4. Recently, Clint Eastwood's character Walt Kowalski in Gran Torino made use of other latent implications of the name. You see, Polish-Americans, especially of the 'Greatest Generation' and the Baby Boom generation, are somewhat notorious for being bigoted assholes who watch over their well-tended lawns with the violent, blood-thirsty malice of barbarian chieftains. I realize that this statement would have a lot of broad-minded Polacks hot under the collar, but—sorry—it's true. I live in a Midwestern city with a disproportionately high population of Polish-Americans, and they hate 'coloreds' and 'Mexicans' like Richard Simmons hates sleeves. Of course the urban trend nowadays is that blacks and Hispanics are 'encroaching' [their perspective] on old Polish neighborhoods and ruining them—making them unsafe and polluted. More to the point, the darkies don't take care of their lawns. (Again, I am citing the argument, not endorsing it.) Gran Torino captures this dynamic with documentarian accuracy—except with gooks in this case. If you scratch the surface of at least three-quarters of elderly Polish-Americans, you'll find a hardcore bigot. These aren't the kind of people who will use the word 'nigger' or offer up their narrow-mindedness to just anyone—they are a squirrelly lot—but it's there... Trust me. It's there.

Others:

5. 'Kowalski' is a song by Primal Scream.

6. Kowalski is the criminal, remorseless driver in the 1970s cult film Vanishing Point. (This is far from reality. Most Polish-Americans prefer to drive ten miles under the speed limit. Traffic laws are too liberal for them.)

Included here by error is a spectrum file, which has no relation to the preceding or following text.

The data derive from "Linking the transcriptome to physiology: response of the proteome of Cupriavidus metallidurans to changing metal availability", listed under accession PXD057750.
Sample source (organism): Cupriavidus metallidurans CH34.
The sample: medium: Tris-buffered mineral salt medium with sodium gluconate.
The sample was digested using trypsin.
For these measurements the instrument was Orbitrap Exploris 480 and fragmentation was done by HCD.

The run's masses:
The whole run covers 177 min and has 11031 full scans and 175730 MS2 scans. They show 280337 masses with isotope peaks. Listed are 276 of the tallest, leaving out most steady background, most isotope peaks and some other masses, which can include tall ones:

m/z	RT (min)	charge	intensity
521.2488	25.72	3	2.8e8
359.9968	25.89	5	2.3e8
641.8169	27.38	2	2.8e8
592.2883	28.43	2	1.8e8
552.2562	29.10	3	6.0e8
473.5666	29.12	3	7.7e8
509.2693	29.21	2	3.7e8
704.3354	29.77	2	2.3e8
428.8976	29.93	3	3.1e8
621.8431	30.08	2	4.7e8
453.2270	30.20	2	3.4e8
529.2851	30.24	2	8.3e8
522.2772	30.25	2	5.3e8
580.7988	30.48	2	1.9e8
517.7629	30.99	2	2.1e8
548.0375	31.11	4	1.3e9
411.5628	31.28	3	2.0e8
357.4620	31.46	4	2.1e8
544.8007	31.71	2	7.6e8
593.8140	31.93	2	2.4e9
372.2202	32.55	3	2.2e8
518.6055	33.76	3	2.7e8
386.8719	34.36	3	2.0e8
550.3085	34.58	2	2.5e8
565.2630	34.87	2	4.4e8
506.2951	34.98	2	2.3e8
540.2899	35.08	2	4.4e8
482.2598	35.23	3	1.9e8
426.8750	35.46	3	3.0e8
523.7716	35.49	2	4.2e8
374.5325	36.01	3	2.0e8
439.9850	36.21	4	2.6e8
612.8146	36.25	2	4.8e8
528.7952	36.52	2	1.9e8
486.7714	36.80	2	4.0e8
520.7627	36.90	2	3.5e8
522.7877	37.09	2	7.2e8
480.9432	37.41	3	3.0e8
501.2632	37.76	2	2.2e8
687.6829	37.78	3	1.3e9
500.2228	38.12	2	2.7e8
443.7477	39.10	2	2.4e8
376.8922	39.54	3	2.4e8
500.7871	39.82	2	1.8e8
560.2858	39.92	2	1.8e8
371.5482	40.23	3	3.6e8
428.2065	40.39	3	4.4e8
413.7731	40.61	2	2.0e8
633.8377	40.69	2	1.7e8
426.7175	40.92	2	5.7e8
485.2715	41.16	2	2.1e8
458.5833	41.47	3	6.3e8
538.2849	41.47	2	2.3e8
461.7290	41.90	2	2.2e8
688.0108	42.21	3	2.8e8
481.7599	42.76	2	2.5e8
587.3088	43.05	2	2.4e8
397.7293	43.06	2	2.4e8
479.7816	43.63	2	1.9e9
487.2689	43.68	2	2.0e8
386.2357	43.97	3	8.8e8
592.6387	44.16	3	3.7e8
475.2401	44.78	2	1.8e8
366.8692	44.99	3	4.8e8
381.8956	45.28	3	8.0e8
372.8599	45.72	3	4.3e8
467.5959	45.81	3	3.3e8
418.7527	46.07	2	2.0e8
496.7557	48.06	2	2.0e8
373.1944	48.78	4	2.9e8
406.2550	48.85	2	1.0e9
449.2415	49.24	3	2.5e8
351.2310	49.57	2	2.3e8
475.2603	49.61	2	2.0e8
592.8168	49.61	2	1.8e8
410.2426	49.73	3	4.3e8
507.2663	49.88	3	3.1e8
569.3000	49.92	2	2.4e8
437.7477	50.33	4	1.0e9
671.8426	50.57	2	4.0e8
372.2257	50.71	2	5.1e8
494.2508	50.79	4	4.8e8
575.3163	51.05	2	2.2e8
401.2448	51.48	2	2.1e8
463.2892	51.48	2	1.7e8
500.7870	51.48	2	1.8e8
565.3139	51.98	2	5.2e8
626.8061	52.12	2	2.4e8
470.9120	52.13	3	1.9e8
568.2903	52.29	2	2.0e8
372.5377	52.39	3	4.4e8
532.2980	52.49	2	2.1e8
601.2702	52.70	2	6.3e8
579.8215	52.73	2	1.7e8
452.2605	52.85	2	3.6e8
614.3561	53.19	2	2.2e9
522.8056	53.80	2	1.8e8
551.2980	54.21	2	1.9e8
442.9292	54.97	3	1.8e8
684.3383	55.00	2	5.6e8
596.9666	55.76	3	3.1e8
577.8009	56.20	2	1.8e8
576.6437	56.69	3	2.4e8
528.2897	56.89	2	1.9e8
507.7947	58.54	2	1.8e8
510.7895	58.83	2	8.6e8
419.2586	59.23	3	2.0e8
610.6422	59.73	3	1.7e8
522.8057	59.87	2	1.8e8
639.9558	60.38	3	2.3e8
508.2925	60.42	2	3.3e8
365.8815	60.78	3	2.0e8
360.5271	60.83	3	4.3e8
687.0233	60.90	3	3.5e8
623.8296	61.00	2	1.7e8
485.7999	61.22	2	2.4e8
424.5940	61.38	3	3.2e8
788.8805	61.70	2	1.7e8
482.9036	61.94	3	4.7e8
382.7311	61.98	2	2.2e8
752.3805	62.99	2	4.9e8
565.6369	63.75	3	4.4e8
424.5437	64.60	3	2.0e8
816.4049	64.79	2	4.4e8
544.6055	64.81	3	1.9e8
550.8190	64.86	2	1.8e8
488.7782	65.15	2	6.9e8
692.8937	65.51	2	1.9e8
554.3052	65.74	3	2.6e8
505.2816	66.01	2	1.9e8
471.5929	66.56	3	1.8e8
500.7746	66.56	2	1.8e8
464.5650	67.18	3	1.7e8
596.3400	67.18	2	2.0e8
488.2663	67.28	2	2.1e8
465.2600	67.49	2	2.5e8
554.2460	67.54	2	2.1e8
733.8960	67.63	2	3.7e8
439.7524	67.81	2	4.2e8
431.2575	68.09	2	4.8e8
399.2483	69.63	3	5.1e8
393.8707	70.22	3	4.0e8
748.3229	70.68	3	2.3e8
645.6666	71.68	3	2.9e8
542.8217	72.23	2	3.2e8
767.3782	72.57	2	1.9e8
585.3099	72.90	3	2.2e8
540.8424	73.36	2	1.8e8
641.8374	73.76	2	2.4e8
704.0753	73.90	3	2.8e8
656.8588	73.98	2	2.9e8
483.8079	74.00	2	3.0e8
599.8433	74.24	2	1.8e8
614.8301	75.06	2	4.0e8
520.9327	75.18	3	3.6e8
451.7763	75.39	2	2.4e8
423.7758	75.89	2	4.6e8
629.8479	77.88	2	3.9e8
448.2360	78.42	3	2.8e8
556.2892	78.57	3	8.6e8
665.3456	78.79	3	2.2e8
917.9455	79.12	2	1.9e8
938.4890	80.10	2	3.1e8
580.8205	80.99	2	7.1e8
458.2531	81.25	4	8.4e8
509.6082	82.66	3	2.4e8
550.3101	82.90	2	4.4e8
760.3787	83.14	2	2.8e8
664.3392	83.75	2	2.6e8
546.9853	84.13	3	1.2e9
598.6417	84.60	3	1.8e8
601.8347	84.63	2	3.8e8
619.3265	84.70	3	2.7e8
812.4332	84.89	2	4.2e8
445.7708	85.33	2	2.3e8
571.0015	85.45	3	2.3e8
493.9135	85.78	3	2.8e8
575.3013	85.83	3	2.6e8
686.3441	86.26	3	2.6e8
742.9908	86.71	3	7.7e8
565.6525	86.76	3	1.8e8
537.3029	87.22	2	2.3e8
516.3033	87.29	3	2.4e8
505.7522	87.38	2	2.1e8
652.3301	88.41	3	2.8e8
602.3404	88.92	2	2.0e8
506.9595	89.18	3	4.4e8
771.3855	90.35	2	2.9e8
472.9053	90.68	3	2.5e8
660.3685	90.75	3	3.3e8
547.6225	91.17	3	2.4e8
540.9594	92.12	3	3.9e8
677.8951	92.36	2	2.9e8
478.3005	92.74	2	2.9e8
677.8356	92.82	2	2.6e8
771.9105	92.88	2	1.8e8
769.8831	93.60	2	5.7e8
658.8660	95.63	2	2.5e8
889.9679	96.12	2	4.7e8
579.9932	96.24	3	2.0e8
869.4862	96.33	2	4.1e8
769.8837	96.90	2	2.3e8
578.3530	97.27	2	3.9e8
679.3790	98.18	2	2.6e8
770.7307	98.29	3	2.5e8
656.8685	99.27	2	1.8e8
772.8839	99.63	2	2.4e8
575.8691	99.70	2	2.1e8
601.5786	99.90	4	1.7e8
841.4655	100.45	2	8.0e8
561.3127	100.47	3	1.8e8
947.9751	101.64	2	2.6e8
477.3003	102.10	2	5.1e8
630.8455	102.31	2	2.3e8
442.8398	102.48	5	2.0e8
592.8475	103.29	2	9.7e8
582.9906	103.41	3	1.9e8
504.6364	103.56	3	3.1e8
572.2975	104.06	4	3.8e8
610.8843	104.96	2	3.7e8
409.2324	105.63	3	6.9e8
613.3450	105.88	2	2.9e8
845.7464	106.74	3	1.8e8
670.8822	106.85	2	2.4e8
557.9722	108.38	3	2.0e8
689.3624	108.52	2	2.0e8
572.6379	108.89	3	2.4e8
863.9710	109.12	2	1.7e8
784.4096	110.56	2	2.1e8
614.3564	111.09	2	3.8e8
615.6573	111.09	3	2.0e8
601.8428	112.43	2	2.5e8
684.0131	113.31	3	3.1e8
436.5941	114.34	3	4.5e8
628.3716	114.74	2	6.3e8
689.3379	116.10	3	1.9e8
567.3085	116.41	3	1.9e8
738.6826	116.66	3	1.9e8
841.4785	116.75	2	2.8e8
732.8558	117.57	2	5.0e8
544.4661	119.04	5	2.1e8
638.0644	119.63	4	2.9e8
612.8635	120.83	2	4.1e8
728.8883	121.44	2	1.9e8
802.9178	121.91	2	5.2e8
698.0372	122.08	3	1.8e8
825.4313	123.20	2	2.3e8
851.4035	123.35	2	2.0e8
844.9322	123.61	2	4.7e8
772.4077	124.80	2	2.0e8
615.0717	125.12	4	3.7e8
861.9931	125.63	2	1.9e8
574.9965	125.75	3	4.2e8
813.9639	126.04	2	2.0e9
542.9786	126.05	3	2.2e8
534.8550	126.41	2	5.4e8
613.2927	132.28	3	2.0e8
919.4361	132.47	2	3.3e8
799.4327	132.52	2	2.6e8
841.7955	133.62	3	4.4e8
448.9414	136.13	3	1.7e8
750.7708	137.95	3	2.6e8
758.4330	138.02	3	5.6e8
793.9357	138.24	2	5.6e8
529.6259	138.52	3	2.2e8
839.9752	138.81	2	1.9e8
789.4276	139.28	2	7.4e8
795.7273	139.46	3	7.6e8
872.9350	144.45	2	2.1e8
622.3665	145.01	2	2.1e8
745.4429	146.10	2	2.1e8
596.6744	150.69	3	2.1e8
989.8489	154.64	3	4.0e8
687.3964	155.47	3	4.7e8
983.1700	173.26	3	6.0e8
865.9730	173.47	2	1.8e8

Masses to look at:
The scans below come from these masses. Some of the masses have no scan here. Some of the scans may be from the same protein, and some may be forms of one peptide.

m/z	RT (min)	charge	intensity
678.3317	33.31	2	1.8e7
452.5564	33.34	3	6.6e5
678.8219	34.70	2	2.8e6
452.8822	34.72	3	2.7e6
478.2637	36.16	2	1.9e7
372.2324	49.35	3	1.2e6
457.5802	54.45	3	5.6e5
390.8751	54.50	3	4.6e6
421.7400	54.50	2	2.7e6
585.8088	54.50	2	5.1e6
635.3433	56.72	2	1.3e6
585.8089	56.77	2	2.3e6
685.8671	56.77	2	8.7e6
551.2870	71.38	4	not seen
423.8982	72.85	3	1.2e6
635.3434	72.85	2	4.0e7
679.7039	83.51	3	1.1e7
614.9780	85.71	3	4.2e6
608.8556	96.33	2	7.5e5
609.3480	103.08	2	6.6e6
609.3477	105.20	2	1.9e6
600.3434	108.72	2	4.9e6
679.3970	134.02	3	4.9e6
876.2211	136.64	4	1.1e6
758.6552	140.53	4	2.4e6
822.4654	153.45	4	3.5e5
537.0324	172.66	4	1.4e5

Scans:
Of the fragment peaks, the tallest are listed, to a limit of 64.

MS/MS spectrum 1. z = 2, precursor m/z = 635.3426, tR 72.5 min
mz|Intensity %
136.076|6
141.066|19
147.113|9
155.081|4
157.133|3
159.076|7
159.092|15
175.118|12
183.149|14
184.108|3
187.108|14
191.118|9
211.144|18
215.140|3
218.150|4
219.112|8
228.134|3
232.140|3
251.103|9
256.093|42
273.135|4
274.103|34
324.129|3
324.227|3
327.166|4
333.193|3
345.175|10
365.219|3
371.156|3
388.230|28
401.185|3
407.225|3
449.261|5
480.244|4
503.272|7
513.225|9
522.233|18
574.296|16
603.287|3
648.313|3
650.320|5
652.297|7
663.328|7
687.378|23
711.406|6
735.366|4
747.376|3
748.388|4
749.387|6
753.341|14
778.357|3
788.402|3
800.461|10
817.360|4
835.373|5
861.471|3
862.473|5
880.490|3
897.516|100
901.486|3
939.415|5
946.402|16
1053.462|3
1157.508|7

7. Kowalski is a Top Gun-like pilot in the parody Hot Shots!

8. Leon Kowalski is a character in Blade Runner.

9. And of course the ever-boorish Stanley Kowalski, from Tennessee Williams's A Streetcar Named Desire, was probably at one time the most famous Kowalski of all. But general illiteracy and cultural ignorance have taken care of that. I could probably count the number of Stanley Kowalski mentions I've had in my life on one hand—outnumbered now by references to Walt Kowalski and that damned penguin.

There are more, of course, but I'm bored with this. You probably are too. But maybe now you realize how difficult it is for us gynecologists, audio engineers, and office-bound automatons to be David Kowalskis. It just lacks the poetic vitality of other names, like Heath Ironsteel or Wade Theodore St. Cloud III, and the neutral simplicity of still other names, like John Jones or Dan Dean. The ironic thing is that Kowalski is (literally) the Smith of Polish names. In that country, it's probably tediously unremarkable. But here it's a punchline. A stereotype. An ugly bit of sound. Which is why I'm changing my name to Rodney Lowenstein before I get rich and famous. So remember that name... Lowenstein... Lowenstein...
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Comments (showing 1-36 of 36) (36 new)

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message 1: by j (new)

j my name is zweig!


message 2: by Caris (new)

Caris Thank you.